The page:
‘Live in Memphis’ makes the case for Big Star’s inclusion of two Seattle interlopers, showing how they grew as a band into the ’90s.
The rockabilly punk of “Rip This Joint” provides an early glimpse into how Ron Wood would fit in with the Rolling Stones.
Yes was “strictly a pot and hash band,” Chris Squire insists, until a fateful 1973 U.S. tour featuring the Eagles as their opening act.
Brian Mackey spent some two years working on his debut album, and you hear every moment of care in songs like “Captain of the Moon.”
Allen Toussaint explores a Paul McCartney connection from long before their time together around the newly reissued ‘Venus and Mars.’
Dennis DeYoung opens up about his hearing problem: ‘I’ve never heard any rock performance I have ever done’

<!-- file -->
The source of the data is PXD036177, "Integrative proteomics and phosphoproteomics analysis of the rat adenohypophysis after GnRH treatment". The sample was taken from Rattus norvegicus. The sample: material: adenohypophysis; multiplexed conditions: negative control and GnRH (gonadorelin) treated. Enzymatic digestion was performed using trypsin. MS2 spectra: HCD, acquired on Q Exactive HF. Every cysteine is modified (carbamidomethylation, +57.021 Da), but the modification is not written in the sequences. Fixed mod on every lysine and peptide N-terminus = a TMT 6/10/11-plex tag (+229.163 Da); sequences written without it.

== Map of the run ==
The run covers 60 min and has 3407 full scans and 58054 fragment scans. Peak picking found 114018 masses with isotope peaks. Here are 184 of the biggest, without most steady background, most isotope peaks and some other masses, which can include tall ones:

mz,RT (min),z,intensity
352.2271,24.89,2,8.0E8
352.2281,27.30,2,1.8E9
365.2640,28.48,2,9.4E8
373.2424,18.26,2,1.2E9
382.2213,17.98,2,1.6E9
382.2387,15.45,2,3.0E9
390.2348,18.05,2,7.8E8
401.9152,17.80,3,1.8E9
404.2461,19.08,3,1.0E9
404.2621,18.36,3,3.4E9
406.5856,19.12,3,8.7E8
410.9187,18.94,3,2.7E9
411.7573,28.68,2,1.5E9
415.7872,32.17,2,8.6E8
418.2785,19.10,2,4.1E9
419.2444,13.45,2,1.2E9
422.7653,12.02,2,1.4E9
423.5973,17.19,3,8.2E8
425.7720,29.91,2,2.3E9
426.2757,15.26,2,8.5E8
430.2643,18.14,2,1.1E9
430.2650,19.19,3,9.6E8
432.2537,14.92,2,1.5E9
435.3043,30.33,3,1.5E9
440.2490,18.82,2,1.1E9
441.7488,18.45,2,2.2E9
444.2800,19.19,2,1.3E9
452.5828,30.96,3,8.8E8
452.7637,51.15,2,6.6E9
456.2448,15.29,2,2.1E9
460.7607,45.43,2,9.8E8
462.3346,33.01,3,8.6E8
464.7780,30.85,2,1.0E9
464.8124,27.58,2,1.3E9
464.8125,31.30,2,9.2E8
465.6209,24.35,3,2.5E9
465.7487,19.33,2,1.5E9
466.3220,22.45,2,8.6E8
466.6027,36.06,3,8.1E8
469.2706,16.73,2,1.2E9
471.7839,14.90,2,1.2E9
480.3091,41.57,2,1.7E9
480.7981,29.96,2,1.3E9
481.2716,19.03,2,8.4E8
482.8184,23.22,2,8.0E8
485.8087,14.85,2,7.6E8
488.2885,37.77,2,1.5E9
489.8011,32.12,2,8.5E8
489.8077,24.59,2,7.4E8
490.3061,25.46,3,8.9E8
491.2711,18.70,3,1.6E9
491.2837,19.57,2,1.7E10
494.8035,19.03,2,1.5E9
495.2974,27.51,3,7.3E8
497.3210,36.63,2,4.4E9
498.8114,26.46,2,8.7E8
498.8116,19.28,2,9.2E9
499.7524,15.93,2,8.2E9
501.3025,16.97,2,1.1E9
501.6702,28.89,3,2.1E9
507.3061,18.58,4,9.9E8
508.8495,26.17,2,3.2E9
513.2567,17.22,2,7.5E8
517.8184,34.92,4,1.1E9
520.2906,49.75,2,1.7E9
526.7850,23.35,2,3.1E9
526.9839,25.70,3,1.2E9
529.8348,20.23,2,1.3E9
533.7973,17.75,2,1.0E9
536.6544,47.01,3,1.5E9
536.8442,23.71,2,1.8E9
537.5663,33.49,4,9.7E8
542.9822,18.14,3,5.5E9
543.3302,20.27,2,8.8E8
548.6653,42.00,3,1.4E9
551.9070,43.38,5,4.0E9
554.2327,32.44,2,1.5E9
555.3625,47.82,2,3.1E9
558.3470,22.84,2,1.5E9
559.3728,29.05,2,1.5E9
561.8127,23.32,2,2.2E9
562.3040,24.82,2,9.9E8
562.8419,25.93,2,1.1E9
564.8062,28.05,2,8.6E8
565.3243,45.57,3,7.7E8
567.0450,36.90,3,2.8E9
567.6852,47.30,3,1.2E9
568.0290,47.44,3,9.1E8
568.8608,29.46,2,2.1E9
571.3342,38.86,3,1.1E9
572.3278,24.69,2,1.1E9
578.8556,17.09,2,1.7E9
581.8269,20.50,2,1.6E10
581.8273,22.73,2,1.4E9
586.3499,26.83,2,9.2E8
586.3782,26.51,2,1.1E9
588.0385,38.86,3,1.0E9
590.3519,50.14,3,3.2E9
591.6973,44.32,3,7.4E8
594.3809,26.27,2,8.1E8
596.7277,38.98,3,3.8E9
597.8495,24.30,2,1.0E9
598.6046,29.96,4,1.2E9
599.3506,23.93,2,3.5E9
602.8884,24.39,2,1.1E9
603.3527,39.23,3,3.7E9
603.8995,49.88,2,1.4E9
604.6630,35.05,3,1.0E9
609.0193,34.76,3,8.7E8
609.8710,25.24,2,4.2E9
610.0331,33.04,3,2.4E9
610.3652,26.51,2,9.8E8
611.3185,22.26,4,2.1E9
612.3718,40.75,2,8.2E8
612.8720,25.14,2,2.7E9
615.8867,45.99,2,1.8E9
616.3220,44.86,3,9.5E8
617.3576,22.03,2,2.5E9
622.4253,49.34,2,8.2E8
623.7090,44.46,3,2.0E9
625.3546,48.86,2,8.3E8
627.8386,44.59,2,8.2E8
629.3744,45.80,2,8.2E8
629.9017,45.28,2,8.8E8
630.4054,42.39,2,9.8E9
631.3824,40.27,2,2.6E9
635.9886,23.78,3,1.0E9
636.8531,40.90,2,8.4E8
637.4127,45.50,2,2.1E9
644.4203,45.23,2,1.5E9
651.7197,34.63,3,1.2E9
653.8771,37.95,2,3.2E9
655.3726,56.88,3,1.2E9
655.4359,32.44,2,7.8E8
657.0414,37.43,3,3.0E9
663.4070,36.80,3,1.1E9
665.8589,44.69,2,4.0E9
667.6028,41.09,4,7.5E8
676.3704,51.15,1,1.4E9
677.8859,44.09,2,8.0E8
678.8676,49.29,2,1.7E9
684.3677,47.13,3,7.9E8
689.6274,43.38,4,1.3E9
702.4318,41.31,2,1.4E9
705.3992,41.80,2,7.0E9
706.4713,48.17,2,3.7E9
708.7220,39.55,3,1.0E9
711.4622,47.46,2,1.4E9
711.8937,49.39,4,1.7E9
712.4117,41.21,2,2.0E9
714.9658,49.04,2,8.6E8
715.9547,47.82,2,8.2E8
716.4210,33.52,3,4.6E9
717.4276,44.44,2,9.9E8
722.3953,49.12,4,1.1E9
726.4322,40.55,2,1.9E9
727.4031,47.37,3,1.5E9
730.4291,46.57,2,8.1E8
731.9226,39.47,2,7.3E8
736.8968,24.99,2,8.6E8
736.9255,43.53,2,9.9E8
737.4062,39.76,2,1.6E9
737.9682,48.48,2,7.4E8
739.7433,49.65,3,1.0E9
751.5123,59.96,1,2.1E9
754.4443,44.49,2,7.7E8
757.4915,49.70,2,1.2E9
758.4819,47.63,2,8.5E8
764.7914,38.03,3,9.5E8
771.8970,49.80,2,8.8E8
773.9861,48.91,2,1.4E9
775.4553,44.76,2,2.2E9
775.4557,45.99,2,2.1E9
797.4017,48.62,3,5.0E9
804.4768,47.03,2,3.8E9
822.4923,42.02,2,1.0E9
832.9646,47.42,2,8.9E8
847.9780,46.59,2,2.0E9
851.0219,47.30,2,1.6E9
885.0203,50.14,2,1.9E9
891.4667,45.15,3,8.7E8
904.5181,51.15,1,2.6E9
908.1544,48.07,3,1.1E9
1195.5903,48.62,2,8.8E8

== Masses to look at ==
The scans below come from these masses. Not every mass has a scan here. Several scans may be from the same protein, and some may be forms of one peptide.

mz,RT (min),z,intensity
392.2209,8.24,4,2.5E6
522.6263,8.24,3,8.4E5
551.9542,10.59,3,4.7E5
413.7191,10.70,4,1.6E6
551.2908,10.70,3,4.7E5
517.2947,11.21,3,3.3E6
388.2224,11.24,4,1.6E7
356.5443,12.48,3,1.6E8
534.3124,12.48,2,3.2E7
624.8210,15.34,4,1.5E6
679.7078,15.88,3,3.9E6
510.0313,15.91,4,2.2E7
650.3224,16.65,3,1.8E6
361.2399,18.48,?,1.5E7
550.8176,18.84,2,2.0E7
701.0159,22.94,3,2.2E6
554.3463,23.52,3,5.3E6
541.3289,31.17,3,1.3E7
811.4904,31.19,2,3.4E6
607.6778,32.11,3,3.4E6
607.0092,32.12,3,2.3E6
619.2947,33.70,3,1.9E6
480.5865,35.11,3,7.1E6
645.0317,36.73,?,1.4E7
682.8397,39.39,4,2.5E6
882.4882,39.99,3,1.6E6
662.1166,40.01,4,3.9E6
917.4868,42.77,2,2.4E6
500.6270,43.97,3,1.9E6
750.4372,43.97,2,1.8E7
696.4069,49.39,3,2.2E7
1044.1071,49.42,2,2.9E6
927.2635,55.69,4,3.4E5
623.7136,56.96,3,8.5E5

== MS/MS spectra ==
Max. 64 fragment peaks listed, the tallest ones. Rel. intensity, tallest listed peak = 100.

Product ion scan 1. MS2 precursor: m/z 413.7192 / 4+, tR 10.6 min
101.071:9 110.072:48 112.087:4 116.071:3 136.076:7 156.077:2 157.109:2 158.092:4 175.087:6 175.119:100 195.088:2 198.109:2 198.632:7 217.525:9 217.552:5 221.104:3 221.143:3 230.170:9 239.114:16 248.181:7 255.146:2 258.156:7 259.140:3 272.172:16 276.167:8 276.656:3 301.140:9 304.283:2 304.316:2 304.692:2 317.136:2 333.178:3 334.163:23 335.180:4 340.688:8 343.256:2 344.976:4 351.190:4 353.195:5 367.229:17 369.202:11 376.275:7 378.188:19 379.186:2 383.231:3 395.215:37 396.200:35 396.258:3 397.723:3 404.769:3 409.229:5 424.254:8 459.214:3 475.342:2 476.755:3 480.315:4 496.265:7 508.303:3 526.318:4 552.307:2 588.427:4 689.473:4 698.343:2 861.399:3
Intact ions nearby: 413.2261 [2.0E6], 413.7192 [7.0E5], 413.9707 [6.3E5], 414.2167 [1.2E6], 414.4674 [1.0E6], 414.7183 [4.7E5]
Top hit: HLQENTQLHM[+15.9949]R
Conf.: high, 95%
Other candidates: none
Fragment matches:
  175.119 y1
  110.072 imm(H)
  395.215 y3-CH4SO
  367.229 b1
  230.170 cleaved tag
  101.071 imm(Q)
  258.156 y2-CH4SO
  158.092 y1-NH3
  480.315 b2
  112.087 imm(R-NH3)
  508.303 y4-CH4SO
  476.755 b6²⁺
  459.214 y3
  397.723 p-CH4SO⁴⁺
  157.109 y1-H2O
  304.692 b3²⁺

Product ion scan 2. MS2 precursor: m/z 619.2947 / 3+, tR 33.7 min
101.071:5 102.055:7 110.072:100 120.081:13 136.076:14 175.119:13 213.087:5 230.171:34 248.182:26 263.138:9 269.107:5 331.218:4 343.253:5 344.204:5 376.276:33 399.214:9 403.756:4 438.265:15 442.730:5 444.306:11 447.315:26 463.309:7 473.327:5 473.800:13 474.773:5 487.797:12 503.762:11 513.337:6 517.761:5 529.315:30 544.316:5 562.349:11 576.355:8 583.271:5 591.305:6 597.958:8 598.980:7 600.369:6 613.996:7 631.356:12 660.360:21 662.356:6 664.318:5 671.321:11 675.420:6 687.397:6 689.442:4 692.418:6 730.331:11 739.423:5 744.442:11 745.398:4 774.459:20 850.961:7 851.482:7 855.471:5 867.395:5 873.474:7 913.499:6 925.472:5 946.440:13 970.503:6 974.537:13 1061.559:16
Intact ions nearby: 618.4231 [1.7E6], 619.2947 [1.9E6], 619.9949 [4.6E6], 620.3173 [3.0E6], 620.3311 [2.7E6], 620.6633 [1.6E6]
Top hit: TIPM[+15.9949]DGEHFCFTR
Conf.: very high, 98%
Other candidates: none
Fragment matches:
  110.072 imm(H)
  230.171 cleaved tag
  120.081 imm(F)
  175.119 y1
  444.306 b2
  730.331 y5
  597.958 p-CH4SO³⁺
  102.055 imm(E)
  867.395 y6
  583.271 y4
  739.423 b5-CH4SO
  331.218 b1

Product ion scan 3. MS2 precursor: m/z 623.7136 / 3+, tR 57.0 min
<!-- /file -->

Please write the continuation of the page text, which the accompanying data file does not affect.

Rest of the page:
He can joke about it now, and does. But Dennis DeYoung admits his hearing has never been the same since a sudden mishap.
Graham Nash doesn’t dilute “Simple Man” with wish-fulfillment fantasies. There’s just this: a heart that longs for what’s been lost.
“Cash Only Island” is another song Steely Dan introduced for their 1996 tour, but never put on an album.
A new Led Zeppelin reissue gives S. Victor Aaron, Nick DeRiso, JC Mosquito, Fred Phillips and Mark Saleski the chance to reassess.
Some vestige of the Yardbirds name may have remained, but Jimmy Page was headed in a new direction now — toward Led Zeppelin.